Grand Theft Auto V
Intense violence, blood and gore, nudity, mature humor, strong language, strong sexual content and the use of drugs and alcohol is what gives the highly anticipated Grand Theft Auto V videogame its “mature” rating from the MPAA.
Though known for its controversial elements and gameplay, Grand Theft Auto is one of the highest rated franchises of this generation. A 98/100 on metacritic.com, a 10/10 on IGN.com and a 10/10 on Gamespot.com are few of the many reviews praising Grand Theft Auto V’s predecessors.
Positive reviews and record-breaking sales allowed Rockstar Games to grant the highly anticipated sequel a budget of $265 million dollars to develop (CinemaBlend.com).
Grand Theft Auto V is expected to be played by many with pre-order numbers breaking 7 million (vgchartz.com).
The game portrays a cinematic plot structure based on three main characters in southern California.
Rockstar’s co-writer Dan Houser defended the structure of the game in an interview with The Guardian last Tuesday.
“There’s a believability to (the game) – these characters aren’t superheroes, they have this griminess to them, these nuances,” Hauser said. “That’s something we wanted to build with Michael, Trevor and Franklin. What are they doing when they’re not being action anti-heroes? That’s a real strength of the game, a strength of the world and potentially a strength of games in general when they move away from trying to just portray larger-than-life übermensches.”
This raises an important question: Can a game with such graphic elements be enjoyed without it interfering with our Christian and Benedictine beliefs/values? Or would playing a game like this negatively affect our spiritual life?
SJU sophomore Kyle Blackley is in support of the game.
“Yeah, of course this game can be played. Playing and enjoying a violent videogame does not reflect your views and or personality,” Blackley said.
Kyle believes that what is acted out in the game will not be put to practice by the player.
“People who think violent game users are going against Benedictine beliefs and values need to realize that actions in videogames won’t be acted out in daily life,” Blackley said. “Just because I run over masses of people with a car in Grand Theft Auto, doesn’t mean I’m planning on doing it this weekend.”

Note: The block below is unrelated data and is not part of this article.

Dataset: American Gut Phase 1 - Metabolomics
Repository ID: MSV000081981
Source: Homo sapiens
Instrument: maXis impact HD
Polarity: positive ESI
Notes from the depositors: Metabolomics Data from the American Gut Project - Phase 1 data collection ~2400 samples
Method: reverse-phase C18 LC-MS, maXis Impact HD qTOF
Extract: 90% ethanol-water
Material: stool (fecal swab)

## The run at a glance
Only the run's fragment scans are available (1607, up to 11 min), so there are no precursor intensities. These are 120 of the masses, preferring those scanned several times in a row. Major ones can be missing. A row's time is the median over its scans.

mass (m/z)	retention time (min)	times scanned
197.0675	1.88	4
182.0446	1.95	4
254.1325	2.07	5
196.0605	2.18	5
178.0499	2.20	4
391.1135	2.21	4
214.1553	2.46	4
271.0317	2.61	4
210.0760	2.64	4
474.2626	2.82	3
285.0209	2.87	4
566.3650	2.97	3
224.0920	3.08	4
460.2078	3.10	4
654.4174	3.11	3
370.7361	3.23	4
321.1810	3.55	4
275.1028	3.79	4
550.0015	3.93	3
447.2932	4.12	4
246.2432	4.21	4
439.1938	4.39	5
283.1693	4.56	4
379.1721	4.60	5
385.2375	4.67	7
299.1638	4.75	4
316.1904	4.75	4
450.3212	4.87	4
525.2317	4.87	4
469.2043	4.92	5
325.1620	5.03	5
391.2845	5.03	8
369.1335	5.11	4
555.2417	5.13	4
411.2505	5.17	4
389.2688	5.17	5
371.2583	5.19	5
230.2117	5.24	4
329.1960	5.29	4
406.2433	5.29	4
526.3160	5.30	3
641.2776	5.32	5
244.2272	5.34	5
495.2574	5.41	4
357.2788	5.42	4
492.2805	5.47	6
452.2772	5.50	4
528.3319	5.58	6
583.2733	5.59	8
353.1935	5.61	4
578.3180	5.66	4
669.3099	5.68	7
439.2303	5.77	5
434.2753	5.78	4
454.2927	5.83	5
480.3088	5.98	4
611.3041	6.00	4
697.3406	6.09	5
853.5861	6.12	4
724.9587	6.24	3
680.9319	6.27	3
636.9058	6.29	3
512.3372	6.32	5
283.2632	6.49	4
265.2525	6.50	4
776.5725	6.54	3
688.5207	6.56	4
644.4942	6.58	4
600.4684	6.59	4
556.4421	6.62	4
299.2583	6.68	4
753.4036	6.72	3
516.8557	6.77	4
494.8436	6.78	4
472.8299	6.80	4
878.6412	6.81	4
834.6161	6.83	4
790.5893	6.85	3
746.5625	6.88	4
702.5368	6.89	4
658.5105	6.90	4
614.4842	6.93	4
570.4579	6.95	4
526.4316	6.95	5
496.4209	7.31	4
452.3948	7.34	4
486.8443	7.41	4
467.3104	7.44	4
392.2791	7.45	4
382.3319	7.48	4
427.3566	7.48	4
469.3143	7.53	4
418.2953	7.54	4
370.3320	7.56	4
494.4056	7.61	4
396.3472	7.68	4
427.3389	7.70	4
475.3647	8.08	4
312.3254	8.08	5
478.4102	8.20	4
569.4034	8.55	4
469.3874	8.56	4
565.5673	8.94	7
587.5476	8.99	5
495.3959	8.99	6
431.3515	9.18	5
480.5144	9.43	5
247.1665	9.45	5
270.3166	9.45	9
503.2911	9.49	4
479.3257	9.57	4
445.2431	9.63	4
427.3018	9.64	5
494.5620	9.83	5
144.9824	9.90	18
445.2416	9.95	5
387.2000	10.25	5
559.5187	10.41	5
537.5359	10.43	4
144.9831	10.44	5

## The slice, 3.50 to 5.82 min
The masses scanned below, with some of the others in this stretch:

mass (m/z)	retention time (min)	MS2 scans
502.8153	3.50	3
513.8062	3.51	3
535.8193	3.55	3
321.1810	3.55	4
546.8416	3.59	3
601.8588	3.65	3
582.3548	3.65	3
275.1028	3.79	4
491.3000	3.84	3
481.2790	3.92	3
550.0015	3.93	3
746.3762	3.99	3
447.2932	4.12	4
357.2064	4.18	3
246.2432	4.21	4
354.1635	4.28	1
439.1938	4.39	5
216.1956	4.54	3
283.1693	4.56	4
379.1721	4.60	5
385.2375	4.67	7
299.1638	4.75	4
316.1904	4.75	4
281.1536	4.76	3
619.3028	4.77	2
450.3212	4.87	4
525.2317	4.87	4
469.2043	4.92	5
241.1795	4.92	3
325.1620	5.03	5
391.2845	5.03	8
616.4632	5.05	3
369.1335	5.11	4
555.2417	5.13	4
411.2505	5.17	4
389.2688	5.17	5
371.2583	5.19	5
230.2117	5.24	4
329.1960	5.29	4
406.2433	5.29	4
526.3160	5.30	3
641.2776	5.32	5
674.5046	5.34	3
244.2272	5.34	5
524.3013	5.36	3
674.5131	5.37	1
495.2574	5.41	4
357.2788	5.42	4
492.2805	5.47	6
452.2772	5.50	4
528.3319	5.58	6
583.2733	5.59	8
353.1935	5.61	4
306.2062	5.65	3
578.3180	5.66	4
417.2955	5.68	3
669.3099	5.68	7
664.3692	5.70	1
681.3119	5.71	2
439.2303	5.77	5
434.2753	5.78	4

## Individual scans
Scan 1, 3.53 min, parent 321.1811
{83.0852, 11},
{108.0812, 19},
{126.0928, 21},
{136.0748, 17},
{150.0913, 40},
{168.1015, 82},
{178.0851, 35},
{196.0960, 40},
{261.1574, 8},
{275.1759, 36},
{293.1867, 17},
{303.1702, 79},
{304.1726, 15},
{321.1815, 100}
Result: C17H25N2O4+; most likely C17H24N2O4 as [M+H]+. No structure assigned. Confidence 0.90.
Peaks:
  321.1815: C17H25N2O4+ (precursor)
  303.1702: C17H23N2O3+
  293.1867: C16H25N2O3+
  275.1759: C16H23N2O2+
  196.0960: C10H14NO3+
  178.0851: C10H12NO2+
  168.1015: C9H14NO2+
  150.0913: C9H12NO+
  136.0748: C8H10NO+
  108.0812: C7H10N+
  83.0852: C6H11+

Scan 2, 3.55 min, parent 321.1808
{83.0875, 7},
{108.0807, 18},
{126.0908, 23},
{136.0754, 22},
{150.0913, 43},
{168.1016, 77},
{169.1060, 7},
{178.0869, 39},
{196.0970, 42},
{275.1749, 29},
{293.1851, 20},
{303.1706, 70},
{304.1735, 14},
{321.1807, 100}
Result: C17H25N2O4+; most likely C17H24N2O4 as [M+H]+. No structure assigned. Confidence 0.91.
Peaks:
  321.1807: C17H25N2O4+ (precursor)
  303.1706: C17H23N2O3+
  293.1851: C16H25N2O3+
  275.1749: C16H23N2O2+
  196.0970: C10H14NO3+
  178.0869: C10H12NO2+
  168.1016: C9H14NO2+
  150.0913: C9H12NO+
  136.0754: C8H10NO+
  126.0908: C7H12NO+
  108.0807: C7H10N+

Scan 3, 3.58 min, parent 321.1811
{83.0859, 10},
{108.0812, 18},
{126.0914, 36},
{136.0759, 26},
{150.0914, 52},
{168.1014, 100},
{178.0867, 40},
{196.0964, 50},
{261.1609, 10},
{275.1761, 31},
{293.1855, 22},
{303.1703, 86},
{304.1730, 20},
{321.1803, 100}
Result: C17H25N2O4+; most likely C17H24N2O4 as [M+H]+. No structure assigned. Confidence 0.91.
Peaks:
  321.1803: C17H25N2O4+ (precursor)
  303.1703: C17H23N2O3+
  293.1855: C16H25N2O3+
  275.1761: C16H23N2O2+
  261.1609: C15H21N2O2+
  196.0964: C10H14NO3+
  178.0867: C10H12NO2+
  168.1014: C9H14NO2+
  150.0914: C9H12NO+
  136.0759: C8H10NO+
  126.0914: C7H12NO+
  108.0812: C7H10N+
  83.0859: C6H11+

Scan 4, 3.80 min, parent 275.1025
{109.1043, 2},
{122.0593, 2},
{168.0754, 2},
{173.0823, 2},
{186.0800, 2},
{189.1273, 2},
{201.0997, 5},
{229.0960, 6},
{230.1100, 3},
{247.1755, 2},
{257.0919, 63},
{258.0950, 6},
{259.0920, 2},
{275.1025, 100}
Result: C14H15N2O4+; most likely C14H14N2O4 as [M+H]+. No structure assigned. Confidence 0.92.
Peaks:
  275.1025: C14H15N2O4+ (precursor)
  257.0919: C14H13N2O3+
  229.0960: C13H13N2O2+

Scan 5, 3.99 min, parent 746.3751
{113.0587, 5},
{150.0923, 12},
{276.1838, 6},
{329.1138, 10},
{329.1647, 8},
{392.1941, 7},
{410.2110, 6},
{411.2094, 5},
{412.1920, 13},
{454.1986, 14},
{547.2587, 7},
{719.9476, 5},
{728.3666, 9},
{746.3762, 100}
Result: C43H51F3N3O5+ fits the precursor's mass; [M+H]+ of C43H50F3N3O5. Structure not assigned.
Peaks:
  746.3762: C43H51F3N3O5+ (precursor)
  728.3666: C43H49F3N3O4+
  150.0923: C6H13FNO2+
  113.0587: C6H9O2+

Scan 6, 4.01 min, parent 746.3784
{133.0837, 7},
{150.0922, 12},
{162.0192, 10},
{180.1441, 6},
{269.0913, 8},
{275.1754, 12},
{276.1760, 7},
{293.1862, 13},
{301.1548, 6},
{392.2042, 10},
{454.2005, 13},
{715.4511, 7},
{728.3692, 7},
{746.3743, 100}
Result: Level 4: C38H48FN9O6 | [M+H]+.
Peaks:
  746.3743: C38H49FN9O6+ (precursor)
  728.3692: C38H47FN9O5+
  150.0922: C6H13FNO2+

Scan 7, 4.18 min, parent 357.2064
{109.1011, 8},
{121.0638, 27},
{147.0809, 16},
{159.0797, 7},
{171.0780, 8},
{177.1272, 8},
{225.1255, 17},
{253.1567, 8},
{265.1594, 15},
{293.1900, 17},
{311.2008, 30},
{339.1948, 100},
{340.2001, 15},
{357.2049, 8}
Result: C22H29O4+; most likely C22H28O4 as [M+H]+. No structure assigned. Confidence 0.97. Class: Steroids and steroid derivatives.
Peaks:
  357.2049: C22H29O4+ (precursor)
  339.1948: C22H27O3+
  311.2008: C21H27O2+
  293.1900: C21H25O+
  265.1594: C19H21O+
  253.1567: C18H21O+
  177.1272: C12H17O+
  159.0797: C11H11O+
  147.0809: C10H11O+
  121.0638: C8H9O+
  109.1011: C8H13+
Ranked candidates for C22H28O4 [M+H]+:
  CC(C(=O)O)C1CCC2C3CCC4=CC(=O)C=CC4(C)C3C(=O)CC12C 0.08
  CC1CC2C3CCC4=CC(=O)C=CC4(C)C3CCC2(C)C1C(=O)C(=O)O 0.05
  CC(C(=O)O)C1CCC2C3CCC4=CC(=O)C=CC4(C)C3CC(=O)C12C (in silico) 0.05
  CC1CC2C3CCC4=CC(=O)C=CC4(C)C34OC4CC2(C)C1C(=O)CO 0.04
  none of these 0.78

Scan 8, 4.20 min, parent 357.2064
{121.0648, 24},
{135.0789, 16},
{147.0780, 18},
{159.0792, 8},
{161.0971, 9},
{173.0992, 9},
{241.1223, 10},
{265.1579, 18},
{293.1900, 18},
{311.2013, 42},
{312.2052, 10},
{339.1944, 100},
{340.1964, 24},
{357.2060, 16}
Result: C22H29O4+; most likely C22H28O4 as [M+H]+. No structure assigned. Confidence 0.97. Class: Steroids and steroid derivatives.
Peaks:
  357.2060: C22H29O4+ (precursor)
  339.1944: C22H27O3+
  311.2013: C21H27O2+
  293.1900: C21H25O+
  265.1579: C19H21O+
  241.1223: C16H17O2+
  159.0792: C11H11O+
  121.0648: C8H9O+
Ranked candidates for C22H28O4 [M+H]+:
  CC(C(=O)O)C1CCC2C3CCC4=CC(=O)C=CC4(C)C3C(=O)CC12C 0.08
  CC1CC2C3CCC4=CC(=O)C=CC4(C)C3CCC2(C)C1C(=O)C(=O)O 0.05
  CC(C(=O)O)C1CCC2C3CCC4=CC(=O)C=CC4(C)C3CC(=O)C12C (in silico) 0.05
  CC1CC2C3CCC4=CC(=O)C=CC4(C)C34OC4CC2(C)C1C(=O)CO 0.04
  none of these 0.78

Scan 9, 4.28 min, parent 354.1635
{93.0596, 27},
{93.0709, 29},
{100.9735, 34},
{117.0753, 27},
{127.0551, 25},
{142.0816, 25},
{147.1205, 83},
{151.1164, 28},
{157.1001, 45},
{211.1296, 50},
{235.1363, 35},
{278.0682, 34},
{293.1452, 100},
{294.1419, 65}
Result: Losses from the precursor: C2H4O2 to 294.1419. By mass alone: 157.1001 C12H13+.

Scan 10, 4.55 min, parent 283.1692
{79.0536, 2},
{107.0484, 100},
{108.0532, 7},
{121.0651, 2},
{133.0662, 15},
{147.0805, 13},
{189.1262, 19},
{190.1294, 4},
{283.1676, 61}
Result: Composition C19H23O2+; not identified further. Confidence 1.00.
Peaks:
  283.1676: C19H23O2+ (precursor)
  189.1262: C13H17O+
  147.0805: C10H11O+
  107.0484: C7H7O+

Blackley plans to purchase the new game himself.
“I have played Grand Theft Auto since I was five and I turned out alright. I will be getting the new one,” Blackley said.
Other students, such as CSB sophomore Tina Ayodele, disagreed.
“I believe the game’s elements are contradictory to the player’s Christian and Benedictine values, but it is not reality,” Adyodele said. “They are not actually practicing these virtual elements so it’s not negatively affecting their spiritual life. So it is ok to play these games. I don’t think it positively affects someone’s spiritual life either, but it isn’t harmful.”
Brother Dennis Beach, a member of the St. John’s Abbey and a faculty resident on Tommy 3, has had much experience watching his students play videogames of this nature.
“Obviously this won’t make you a better Christian,” Beach said.
Beach emphasized that it isn’t easy to distinguish what is acceptable and unacceptable. “There is not a complete black and white of what actions are tolerable and intolerable”.
Beach commented about the amount of time one plays a game with these traits.
“What you do and do frequently shapes who you are. So a concern of mine would be the amount of time one plays this,” Beach said.
He said that the main issue would be to make sure players divide their fictional videogame actions and real life actions.
“I would have some cautions on how well players can compartmentalize,” Beach said. “Do these elements creep out of the game and into real life? Is there any bleed over from fictional life to real life?”
He hopes that players that are drawn to this game do not only play for the graphic content, but possibly competition, exploration and other positive elements.
“I don’t think it means you are a bad person if you play a game such as this, but it may make you a worse person than you could possibly be,” Beach said.